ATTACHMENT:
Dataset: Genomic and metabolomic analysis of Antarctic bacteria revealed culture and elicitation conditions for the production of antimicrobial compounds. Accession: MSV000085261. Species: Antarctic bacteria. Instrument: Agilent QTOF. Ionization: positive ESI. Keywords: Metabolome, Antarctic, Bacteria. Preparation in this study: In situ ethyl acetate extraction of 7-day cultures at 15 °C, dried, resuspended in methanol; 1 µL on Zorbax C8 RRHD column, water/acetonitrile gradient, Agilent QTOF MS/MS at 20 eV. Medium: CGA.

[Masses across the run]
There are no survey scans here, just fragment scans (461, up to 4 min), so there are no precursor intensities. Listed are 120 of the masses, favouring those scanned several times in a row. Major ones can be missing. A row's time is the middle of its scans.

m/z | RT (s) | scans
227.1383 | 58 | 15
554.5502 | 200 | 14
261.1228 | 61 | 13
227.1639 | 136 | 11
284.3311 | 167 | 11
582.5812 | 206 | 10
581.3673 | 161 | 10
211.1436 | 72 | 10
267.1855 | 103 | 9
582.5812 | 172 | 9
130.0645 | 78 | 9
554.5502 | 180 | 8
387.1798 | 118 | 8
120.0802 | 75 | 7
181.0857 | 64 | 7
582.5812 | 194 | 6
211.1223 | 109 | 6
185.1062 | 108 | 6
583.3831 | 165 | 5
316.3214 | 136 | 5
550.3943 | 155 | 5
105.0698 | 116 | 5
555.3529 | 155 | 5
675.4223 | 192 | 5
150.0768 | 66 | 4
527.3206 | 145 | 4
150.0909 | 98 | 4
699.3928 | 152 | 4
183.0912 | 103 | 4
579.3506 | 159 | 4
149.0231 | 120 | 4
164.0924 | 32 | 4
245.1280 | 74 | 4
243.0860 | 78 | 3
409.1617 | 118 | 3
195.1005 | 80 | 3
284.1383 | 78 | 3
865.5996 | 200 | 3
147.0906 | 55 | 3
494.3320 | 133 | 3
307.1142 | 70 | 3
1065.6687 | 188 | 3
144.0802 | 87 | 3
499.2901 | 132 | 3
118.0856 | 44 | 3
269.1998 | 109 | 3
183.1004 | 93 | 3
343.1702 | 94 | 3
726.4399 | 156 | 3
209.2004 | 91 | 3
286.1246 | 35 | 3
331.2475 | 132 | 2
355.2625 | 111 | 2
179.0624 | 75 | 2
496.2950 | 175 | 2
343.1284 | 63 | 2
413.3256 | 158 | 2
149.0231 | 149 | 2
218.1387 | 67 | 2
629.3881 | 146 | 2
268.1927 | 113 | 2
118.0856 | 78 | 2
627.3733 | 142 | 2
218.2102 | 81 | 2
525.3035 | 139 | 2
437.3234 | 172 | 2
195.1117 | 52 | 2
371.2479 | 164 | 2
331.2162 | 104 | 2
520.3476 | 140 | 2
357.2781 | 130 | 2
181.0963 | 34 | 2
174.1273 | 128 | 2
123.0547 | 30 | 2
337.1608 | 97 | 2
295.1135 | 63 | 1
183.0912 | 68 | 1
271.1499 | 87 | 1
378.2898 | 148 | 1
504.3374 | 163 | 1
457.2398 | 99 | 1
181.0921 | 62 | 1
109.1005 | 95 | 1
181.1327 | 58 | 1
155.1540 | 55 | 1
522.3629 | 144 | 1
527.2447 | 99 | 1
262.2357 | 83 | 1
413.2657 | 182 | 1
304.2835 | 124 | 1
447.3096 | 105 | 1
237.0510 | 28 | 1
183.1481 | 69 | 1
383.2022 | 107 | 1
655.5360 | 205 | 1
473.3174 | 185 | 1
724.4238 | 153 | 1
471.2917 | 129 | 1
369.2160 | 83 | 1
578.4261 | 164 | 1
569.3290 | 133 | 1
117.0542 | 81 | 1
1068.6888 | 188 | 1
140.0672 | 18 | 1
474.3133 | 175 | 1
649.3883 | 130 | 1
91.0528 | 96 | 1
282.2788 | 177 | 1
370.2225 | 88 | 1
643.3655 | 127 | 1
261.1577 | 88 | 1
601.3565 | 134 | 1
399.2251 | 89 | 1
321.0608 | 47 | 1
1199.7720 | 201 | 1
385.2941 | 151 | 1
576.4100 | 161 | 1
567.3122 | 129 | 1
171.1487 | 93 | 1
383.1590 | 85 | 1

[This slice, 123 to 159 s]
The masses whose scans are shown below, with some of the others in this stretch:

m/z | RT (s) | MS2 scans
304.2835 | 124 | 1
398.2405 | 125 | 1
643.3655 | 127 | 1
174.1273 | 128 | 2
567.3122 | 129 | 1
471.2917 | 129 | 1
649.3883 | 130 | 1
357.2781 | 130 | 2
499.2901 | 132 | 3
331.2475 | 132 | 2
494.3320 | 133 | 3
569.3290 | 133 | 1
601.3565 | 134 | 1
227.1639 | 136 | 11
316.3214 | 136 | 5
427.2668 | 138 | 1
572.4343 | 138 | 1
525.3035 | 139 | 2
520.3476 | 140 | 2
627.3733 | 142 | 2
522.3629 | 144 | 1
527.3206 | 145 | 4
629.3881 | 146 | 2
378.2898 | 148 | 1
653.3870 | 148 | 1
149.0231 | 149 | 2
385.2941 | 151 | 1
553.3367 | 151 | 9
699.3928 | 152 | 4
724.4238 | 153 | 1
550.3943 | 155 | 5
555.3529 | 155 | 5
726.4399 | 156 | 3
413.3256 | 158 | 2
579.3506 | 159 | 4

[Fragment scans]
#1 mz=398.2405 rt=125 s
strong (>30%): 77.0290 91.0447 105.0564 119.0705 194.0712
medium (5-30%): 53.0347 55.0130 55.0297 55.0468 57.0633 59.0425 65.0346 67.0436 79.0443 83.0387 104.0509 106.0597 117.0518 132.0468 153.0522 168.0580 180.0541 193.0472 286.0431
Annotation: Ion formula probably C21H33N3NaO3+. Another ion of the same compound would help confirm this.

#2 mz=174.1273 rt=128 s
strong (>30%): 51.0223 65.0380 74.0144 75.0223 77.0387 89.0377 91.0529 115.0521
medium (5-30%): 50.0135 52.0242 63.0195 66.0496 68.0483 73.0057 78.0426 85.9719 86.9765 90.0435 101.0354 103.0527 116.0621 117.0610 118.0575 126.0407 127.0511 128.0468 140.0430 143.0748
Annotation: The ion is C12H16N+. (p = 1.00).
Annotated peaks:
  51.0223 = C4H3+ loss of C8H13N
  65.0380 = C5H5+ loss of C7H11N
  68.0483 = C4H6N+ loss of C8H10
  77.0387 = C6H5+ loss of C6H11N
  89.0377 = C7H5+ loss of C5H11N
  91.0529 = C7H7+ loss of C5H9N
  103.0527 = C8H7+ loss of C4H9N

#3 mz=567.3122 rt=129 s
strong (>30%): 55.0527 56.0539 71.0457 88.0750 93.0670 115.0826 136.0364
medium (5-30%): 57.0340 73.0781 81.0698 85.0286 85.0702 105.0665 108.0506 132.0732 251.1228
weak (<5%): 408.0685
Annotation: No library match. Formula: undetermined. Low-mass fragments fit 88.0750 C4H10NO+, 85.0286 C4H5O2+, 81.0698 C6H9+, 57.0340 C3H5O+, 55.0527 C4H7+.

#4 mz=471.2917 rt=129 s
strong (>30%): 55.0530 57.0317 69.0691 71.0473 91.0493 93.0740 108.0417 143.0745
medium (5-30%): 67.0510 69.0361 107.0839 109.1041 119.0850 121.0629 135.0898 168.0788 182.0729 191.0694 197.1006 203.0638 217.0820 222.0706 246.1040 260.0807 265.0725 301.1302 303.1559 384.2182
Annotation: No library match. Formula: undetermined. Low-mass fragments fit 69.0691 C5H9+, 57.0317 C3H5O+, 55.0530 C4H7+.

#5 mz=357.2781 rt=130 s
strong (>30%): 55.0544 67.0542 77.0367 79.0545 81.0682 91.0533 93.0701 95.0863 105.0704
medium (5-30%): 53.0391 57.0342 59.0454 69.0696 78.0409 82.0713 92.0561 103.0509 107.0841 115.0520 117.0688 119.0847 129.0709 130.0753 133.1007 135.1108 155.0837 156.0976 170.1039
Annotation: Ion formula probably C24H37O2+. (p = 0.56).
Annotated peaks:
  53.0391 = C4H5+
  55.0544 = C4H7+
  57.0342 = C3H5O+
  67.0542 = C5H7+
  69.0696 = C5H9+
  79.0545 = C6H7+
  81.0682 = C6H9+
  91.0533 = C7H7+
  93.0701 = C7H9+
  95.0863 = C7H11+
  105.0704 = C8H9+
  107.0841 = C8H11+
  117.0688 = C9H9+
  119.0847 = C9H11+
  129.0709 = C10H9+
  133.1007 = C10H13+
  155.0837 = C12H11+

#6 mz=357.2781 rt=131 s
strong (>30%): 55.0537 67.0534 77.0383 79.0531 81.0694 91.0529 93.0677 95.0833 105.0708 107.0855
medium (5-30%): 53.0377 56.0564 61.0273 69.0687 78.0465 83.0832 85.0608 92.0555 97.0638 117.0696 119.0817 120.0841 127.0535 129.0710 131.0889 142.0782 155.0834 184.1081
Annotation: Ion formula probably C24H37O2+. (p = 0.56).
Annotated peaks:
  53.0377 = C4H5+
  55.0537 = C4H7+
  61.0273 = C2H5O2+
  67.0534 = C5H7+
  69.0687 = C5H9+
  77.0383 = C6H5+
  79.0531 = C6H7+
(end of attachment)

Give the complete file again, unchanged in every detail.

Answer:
Dataset: Genomic and metabolomic analysis of Antarctic bacteria revealed culture and elicitation conditions for the production of antimicrobial compounds. Accession: MSV000085261. Species: Antarctic bacteria. Instrument: Agilent QTOF. Ionization: positive ESI. Keywords: Metabolome, Antarctic, Bacteria. Preparation in this study: In situ ethyl acetate extraction of 7-day cultures at 15 °C, dried, resuspended in methanol; 1 µL on Zorbax C8 RRHD column, water/acetonitrile gradient, Agilent QTOF MS/MS at 20 eV. Medium: CGA.

[Masses across the run]
There are no survey scans here, just fragment scans (461, up to 4 min), so there are no precursor intensities. Listed are 120 of the masses, favouring those scanned several times in a row. Major ones can be missing. A row's time is the middle of its scans.

m/z | RT (s) | scans
227.1383 | 58 | 15
554.5502 | 200 | 14
261.1228 | 61 | 13
227.1639 | 136 | 11
284.3311 | 167 | 11
582.5812 | 206 | 10
581.3673 | 161 | 10
211.1436 | 72 | 10
267.1855 | 103 | 9
582.5812 | 172 | 9
130.0645 | 78 | 9
554.5502 | 180 | 8
387.1798 | 118 | 8
120.0802 | 75 | 7
181.0857 | 64 | 7
582.5812 | 194 | 6
211.1223 | 109 | 6
185.1062 | 108 | 6
583.3831 | 165 | 5
316.3214 | 136 | 5
550.3943 | 155 | 5
105.0698 | 116 | 5
555.3529 | 155 | 5
675.4223 | 192 | 5
150.0768 | 66 | 4
527.3206 | 145 | 4
150.0909 | 98 | 4
699.3928 | 152 | 4
183.0912 | 103 | 4
579.3506 | 159 | 4
149.0231 | 120 | 4
164.0924 | 32 | 4
245.1280 | 74 | 4
243.0860 | 78 | 3
409.1617 | 118 | 3
195.1005 | 80 | 3
284.1383 | 78 | 3
865.5996 | 200 | 3
147.0906 | 55 | 3
494.3320 | 133 | 3
307.1142 | 70 | 3
1065.6687 | 188 | 3
144.0802 | 87 | 3
499.2901 | 132 | 3
118.0856 | 44 | 3
269.1998 | 109 | 3
183.1004 | 93 | 3
343.1702 | 94 | 3
726.4399 | 156 | 3
209.2004 | 91 | 3
286.1246 | 35 | 3
331.2475 | 132 | 2
355.2625 | 111 | 2
179.0624 | 75 | 2
496.2950 | 175 | 2
343.1284 | 63 | 2
413.3256 | 158 | 2
149.0231 | 149 | 2
218.1387 | 67 | 2
629.3881 | 146 | 2
268.1927 | 113 | 2
118.0856 | 78 | 2
627.3733 | 142 | 2
218.2102 | 81 | 2
525.3035 | 139 | 2
437.3234 | 172 | 2
195.1117 | 52 | 2
371.2479 | 164 | 2
331.2162 | 104 | 2
520.3476 | 140 | 2
357.2781 | 130 | 2
181.0963 | 34 | 2
174.1273 | 128 | 2
123.0547 | 30 | 2
337.1608 | 97 | 2
295.1135 | 63 | 1
183.0912 | 68 | 1
271.1499 | 87 | 1
378.2898 | 148 | 1
504.3374 | 163 | 1
457.2398 | 99 | 1
181.0921 | 62 | 1
109.1005 | 95 | 1
181.1327 | 58 | 1
155.1540 | 55 | 1
522.3629 | 144 | 1
527.2447 | 99 | 1
262.2357 | 83 | 1
413.2657 | 182 | 1
304.2835 | 124 | 1
447.3096 | 105 | 1
237.0510 | 28 | 1
183.1481 | 69 | 1
383.2022 | 107 | 1
655.5360 | 205 | 1
473.3174 | 185 | 1
724.4238 | 153 | 1
471.2917 | 129 | 1
369.2160 | 83 | 1
578.4261 | 164 | 1
569.3290 | 133 | 1
117.0542 | 81 | 1
1068.6888 | 188 | 1
140.0672 | 18 | 1
474.3133 | 175 | 1
649.3883 | 130 | 1
91.0528 | 96 | 1
282.2788 | 177 | 1
370.2225 | 88 | 1
643.3655 | 127 | 1
261.1577 | 88 | 1
601.3565 | 134 | 1
399.2251 | 89 | 1
321.0608 | 47 | 1
1199.7720 | 201 | 1
385.2941 | 151 | 1
576.4100 | 161 | 1
567.3122 | 129 | 1
171.1487 | 93 | 1
383.1590 | 85 | 1

[This slice, 123 to 159 s]
The masses whose scans are shown below, with some of the others in this stretch:

m/z | RT (s) | MS2 scans
304.2835 | 124 | 1
398.2405 | 125 | 1
643.3655 | 127 | 1
174.1273 | 128 | 2
567.3122 | 129 | 1
471.2917 | 129 | 1
649.3883 | 130 | 1
357.2781 | 130 | 2
499.2901 | 132 | 3
331.2475 | 132 | 2
494.3320 | 133 | 3
569.3290 | 133 | 1
601.3565 | 134 | 1
227.1639 | 136 | 11
316.3214 | 136 | 5
427.2668 | 138 | 1
572.4343 | 138 | 1
525.3035 | 139 | 2
520.3476 | 140 | 2
627.3733 | 142 | 2
522.3629 | 144 | 1
527.3206 | 145 | 4
629.3881 | 146 | 2
378.2898 | 148 | 1
653.3870 | 148 | 1
149.0231 | 149 | 2
385.2941 | 151 | 1
553.3367 | 151 | 9
699.3928 | 152 | 4
724.4238 | 153 | 1
550.3943 | 155 | 5
555.3529 | 155 | 5
726.4399 | 156 | 3
413.3256 | 158 | 2
579.3506 | 159 | 4

[Fragment scans]
#1 mz=398.2405 rt=125 s
strong (>30%): 77.0290 91.0447 105.0564 119.0705 194.0712
medium (5-30%): 53.0347 55.0130 55.0297 55.0468 57.0633 59.0425 65.0346 67.0436 79.0443 83.0387 104.0509 106.0597 117.0518 132.0468 153.0522 168.0580 180.0541 193.0472 286.0431
Annotation: Ion formula probably C21H33N3NaO3+. Another ion of the same compound would help confirm this.

#2 mz=174.1273 rt=128 s
strong (>30%): 51.0223 65.0380 74.0144 75.0223 77.0387 89.0377 91.0529 115.0521
medium (5-30%): 50.0135 52.0242 63.0195 66.0496 68.0483 73.0057 78.0426 85.9719 86.9765 90.0435 101.0354 103.0527 116.0621 117.0610 118.0575 126.0407 127.0511 128.0468 140.0430 143.0748
Annotation: The ion is C12H16N+. (p = 1.00).
Annotated peaks:
  51.0223 = C4H3+ loss of C8H13N
  65.0380 = C5H5+ loss of C7H11N
  68.0483 = C4H6N+ loss of C8H10
  77.0387 = C6H5+ loss of C6H11N
  89.0377 = C7H5+ loss of C5H11N
  91.0529 = C7H7+ loss of C5H9N
  103.0527 = C8H7+ loss of C4H9N

#3 mz=567.3122 rt=129 s
strong (>30%): 55.0527 56.0539 71.0457 88.0750 93.0670 115.0826 136.0364
medium (5-30%): 57.0340 73.0781 81.0698 85.0286 85.0702 105.0665 108.0506 132.0732 251.1228
weak (<5%): 408.0685
Annotation: No library match. Formula: undetermined. Low-mass fragments fit 88.0750 C4H10NO+, 85.0286 C4H5O2+, 81.0698 C6H9+, 57.0340 C3H5O+, 55.0527 C4H7+.

#4 mz=471.2917 rt=129 s
strong (>30%): 55.0530 57.0317 69.0691 71.0473 91.0493 93.0740 108.0417 143.0745
medium (5-30%): 67.0510 69.0361 107.0839 109.1041 119.0850 121.0629 135.0898 168.0788 182.0729 191.0694 197.1006 203.0638 217.0820 222.0706 246.1040 260.0807 265.0725 301.1302 303.1559 384.2182
Annotation: No library match. Formula: undetermined. Low-mass fragments fit 69.0691 C5H9+, 57.0317 C3H5O+, 55.0530 C4H7+.

#5 mz=357.2781 rt=130 s
strong (>30%): 55.0544 67.0542 77.0367 79.0545 81.0682 91.0533 93.0701 95.0863 105.0704
medium (5-30%): 53.0391 57.0342 59.0454 69.0696 78.0409 82.0713 92.0561 103.0509 107.0841 115.0520 117.0688 119.0847 129.0709 130.0753 133.1007 135.1108 155.0837 156.0976 170.1039
Annotation: Ion formula probably C24H37O2+. (p = 0.56).
Annotated peaks:
  53.0391 = C4H5+
  55.0544 = C4H7+
  57.0342 = C3H5O+
  67.0542 = C5H7+
  69.0696 = C5H9+
  79.0545 = C6H7+
  81.0682 = C6H9+
  91.0533 = C7H7+
  93.0701 = C7H9+
  95.0863 = C7H11+
  105.0704 = C8H9+
  107.0841 = C8H11+
  117.0688 = C9H9+
  119.0847 = C9H11+
  129.0709 = C10H9+
  133.1007 = C10H13+
  155.0837 = C12H11+

#6 mz=357.2781 rt=131 s
strong (>30%): 55.0537 67.0534 77.0383 79.0531 81.0694 91.0529 93.0677 95.0833 105.0708 107.0855
medium (5-30%): 53.0377 56.0564 61.0273 69.0687 78.0465 83.0832 85.0608 92.0555 97.0638 117.0696 119.0817 120.0841 127.0535 129.0710 131.0889 142.0782 155.0834 184.1081
Annotation: Ion formula probably C24H37O2+. (p = 0.56).
Annotated peaks:
  53.0377 = C4H5+
  55.0537 = C4H7+
  61.0273 = C2H5O2+
  67.0534 = C5H7+
  69.0687 = C5H9+
  77.0383 = C6H5+
  79.0531 = C6H7+